People come and go. You must have Plan B ready for when they go

I recently learned that I have a love/hate relationship with Indeed, LinkedIn, Glassdoor and Facebook. I love how they have streamlined our recruiting process, but I hate how easy they have made it for other employers to hire employees away from my company.
It seems that the days of employees working for one employer for 30 years and then retiring are long gone. I have many examples of feeling like we treated someone well and compensated them in line with the value they brought to our organization, but they still left us. As a business owner, I’m sure many of you have felt the pain of losing a main cog in your wheel.
Here are some ideas about how to make a contingency plan to ensure that your organization does not miss a beat when you experience turnover.
Hire right
If you are a small business owner, you cannot afford the overhead that larger companies can. It’s important that you hire people that have a “whatever it takes” attitude. In addition to employee turnover, employees will go on vacation, be out for surgery, leave for a family emergency and other things. In those moments, if you have someone who is happy to step in and help, your well-oiled machine will keep rolling along.
You can hire the right people, but if you don’t cross-train them, they will be of no use at all. First, identify the most critical functions in your business and who is responsible for them. For example, payroll and billing is a critical function that will put a company out of business if there is no one with that competency.
Once you identify those functions, cross-train at least two people per function. Cross-training existing staff is probably the least expensive contingency plan you can put in place to protect your business.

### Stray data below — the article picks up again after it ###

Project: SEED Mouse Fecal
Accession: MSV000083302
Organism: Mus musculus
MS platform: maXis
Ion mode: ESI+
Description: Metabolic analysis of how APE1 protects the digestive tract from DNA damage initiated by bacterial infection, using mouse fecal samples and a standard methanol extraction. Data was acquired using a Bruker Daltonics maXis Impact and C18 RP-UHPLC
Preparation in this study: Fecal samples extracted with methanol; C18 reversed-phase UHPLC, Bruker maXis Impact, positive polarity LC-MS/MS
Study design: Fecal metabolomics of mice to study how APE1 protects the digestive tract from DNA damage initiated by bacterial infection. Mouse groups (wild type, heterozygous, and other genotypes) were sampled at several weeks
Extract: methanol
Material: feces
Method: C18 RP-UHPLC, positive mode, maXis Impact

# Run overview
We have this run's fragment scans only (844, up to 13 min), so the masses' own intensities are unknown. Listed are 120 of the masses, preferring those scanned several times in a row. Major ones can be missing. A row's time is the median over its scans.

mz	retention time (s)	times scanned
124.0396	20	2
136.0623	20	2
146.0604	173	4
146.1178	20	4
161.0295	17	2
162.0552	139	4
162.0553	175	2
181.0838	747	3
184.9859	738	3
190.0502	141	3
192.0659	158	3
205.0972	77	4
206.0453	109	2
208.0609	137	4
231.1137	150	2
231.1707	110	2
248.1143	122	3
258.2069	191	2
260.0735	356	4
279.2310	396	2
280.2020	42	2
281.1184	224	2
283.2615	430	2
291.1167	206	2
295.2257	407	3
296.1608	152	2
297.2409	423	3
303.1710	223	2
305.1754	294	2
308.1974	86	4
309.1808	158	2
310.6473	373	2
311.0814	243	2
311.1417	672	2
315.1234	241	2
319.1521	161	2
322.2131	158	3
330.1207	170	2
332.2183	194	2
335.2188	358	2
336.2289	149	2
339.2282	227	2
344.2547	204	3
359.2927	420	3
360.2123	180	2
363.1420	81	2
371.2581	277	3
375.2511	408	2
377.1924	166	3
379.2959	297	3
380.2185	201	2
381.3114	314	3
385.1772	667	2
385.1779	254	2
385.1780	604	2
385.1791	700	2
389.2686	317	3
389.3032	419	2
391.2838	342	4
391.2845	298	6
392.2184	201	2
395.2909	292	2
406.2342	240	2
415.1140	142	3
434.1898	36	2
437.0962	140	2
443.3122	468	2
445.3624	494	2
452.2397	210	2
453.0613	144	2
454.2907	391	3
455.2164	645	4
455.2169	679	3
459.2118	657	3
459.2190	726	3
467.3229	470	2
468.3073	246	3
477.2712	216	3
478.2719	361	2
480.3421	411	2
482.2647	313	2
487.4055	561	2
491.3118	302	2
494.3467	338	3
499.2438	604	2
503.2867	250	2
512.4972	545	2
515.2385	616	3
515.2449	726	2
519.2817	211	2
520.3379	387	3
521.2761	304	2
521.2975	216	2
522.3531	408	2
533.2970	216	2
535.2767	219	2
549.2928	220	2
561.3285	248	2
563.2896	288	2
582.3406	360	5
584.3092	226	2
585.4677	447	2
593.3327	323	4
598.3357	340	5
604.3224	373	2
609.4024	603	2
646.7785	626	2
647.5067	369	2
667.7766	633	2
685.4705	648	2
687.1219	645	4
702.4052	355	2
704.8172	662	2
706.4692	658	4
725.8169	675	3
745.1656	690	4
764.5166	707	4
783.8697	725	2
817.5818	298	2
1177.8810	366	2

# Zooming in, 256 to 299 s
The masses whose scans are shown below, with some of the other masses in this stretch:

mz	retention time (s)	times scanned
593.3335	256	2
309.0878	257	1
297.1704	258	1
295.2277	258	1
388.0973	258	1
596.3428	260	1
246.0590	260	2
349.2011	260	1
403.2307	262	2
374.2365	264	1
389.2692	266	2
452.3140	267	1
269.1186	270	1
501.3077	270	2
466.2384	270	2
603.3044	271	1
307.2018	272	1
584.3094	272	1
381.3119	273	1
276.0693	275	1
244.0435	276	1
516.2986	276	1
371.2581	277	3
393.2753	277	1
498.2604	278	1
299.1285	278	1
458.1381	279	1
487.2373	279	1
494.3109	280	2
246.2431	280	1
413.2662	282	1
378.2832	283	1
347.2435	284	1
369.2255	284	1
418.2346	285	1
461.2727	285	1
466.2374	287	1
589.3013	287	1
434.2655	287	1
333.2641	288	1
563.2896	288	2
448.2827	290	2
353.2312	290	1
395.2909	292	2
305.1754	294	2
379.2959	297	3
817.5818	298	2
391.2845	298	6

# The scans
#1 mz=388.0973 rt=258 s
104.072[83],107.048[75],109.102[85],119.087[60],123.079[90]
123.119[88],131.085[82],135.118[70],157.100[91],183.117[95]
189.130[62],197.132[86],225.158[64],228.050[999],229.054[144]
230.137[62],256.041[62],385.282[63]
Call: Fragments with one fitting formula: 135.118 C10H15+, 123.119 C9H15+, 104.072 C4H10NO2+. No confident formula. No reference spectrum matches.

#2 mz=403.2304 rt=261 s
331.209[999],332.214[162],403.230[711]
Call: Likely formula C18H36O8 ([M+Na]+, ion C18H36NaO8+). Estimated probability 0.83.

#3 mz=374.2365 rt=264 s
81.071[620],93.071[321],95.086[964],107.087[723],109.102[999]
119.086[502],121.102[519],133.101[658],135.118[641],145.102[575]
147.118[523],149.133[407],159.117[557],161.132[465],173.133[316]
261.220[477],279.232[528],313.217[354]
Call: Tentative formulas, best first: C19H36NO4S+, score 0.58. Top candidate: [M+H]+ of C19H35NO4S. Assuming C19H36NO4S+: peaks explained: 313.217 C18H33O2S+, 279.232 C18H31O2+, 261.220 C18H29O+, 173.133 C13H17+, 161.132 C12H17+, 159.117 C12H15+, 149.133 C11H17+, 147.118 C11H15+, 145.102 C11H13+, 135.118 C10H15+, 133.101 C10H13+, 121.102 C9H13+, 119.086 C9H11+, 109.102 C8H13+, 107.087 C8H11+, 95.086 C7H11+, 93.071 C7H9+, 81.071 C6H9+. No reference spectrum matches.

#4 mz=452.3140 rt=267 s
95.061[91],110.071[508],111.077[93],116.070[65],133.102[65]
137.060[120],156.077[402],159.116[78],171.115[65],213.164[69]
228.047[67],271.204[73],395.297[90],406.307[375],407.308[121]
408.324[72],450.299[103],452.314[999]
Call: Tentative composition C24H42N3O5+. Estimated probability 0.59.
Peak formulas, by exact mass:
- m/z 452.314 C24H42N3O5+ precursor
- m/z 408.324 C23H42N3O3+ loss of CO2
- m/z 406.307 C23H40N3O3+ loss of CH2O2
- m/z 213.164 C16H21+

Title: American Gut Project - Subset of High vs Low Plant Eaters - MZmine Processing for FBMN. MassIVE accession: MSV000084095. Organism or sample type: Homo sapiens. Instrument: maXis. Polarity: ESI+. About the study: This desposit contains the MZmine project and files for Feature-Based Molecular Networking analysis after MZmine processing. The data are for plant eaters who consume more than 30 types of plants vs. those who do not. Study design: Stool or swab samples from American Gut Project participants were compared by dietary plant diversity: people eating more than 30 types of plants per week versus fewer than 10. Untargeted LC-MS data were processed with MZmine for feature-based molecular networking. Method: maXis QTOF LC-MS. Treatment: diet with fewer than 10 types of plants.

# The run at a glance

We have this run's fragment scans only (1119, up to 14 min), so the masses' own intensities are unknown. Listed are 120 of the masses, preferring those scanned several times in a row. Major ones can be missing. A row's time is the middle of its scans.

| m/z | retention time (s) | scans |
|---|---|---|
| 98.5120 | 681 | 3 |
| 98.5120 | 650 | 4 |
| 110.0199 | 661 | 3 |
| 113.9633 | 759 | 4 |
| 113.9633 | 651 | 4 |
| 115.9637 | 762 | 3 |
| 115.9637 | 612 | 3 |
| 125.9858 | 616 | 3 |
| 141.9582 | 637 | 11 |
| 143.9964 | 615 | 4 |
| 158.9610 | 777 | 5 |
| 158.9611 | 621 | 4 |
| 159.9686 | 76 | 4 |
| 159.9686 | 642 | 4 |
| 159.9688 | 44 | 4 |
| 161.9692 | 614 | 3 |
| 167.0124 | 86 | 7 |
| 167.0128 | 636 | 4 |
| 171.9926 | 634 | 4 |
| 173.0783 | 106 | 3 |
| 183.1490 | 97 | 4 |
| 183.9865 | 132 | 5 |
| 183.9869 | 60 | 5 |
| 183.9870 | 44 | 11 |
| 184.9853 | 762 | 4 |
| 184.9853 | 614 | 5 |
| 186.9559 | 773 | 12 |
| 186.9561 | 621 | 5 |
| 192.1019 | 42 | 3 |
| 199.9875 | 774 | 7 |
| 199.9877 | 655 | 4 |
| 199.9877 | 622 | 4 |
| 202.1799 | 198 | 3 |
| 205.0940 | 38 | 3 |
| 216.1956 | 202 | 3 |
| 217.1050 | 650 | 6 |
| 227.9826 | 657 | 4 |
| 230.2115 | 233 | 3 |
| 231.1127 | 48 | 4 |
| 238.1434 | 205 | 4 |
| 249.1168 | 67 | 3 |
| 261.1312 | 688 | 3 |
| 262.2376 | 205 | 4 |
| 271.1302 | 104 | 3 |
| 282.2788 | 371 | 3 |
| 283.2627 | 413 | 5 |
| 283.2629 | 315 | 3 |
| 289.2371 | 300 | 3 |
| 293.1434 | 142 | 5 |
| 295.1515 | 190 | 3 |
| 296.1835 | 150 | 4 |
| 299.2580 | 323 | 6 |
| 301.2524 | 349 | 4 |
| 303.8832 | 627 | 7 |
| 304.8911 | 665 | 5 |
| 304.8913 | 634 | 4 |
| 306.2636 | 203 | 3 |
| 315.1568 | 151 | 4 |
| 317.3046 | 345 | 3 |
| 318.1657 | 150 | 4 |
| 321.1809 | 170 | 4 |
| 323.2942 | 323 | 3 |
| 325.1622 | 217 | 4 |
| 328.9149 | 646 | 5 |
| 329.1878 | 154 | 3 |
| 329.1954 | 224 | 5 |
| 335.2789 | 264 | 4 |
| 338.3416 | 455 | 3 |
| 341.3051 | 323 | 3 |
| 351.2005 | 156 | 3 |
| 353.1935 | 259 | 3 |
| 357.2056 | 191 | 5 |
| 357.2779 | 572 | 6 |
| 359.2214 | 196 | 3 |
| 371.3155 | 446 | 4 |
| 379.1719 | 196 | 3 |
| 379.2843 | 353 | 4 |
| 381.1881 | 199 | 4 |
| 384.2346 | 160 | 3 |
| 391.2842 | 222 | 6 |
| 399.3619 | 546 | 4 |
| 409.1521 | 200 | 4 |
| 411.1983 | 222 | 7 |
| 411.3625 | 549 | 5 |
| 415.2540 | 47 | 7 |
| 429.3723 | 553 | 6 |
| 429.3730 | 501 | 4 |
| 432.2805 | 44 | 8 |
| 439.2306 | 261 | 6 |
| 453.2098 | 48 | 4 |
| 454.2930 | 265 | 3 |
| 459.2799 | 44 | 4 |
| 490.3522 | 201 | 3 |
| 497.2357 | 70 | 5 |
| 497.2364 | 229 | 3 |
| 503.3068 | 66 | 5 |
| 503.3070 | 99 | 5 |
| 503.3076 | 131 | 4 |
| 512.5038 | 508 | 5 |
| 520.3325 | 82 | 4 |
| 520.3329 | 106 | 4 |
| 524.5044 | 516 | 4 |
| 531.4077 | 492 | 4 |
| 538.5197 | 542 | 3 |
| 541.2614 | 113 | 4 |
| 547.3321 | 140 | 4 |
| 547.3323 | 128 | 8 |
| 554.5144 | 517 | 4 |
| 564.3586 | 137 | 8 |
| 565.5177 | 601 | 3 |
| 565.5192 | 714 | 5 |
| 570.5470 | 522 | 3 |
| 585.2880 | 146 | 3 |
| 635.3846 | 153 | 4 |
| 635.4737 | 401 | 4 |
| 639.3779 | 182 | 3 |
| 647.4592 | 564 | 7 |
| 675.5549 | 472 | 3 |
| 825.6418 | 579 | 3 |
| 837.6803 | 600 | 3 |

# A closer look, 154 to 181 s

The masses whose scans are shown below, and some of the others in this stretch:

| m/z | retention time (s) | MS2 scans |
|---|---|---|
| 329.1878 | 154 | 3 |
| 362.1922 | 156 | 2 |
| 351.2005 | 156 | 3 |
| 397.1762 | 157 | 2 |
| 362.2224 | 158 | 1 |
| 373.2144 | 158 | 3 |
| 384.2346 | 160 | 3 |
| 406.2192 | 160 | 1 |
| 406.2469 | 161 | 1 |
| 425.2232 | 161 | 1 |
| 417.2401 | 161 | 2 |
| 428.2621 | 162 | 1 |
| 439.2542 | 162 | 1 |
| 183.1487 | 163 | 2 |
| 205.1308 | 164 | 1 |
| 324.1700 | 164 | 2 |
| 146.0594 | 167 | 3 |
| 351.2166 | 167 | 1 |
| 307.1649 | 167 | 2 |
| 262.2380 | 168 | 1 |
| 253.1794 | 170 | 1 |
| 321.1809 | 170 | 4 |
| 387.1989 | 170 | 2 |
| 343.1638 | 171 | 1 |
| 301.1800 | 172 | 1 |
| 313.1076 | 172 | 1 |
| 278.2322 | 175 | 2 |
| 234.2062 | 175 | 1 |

A well-thought-out internship program can benefit both the student and the employer. Internships are designed to be an educational experience. However, if your organization is willing to pay the intern, you can benefit by training that person on some lower-level, important daily tasks. Interns are not recommended for a stopgap lasting more than one week, but they can certainly provide some short-term relief.
Vendor support
There are plenty of vendors that can provide temporary labor for accounting, administrative, or recruiting services. Establish those relationships and get some temps trained on your processes long before you need them. One possible outcome of using a staffing firm is that a temporary employee could possibly turn into a permanent hire for your business.
Recently, I’ve had a few moments with personnel turnover where internally I was saying, “I can’t believe he/she is gone. I thought they were going to be here forever.” The second time I was feeling that emotion was the moment I had made a mistake. I wasn’t prepared and didn’t have an adequate contingency plan in place.

Look at your key players. Accept the fact that they will leave you some day. Plan for it, and the employees who stay and your customers are the ones that will benefit from your vision.

Dennis W. Lejeck is the founder and president of Black Knight Security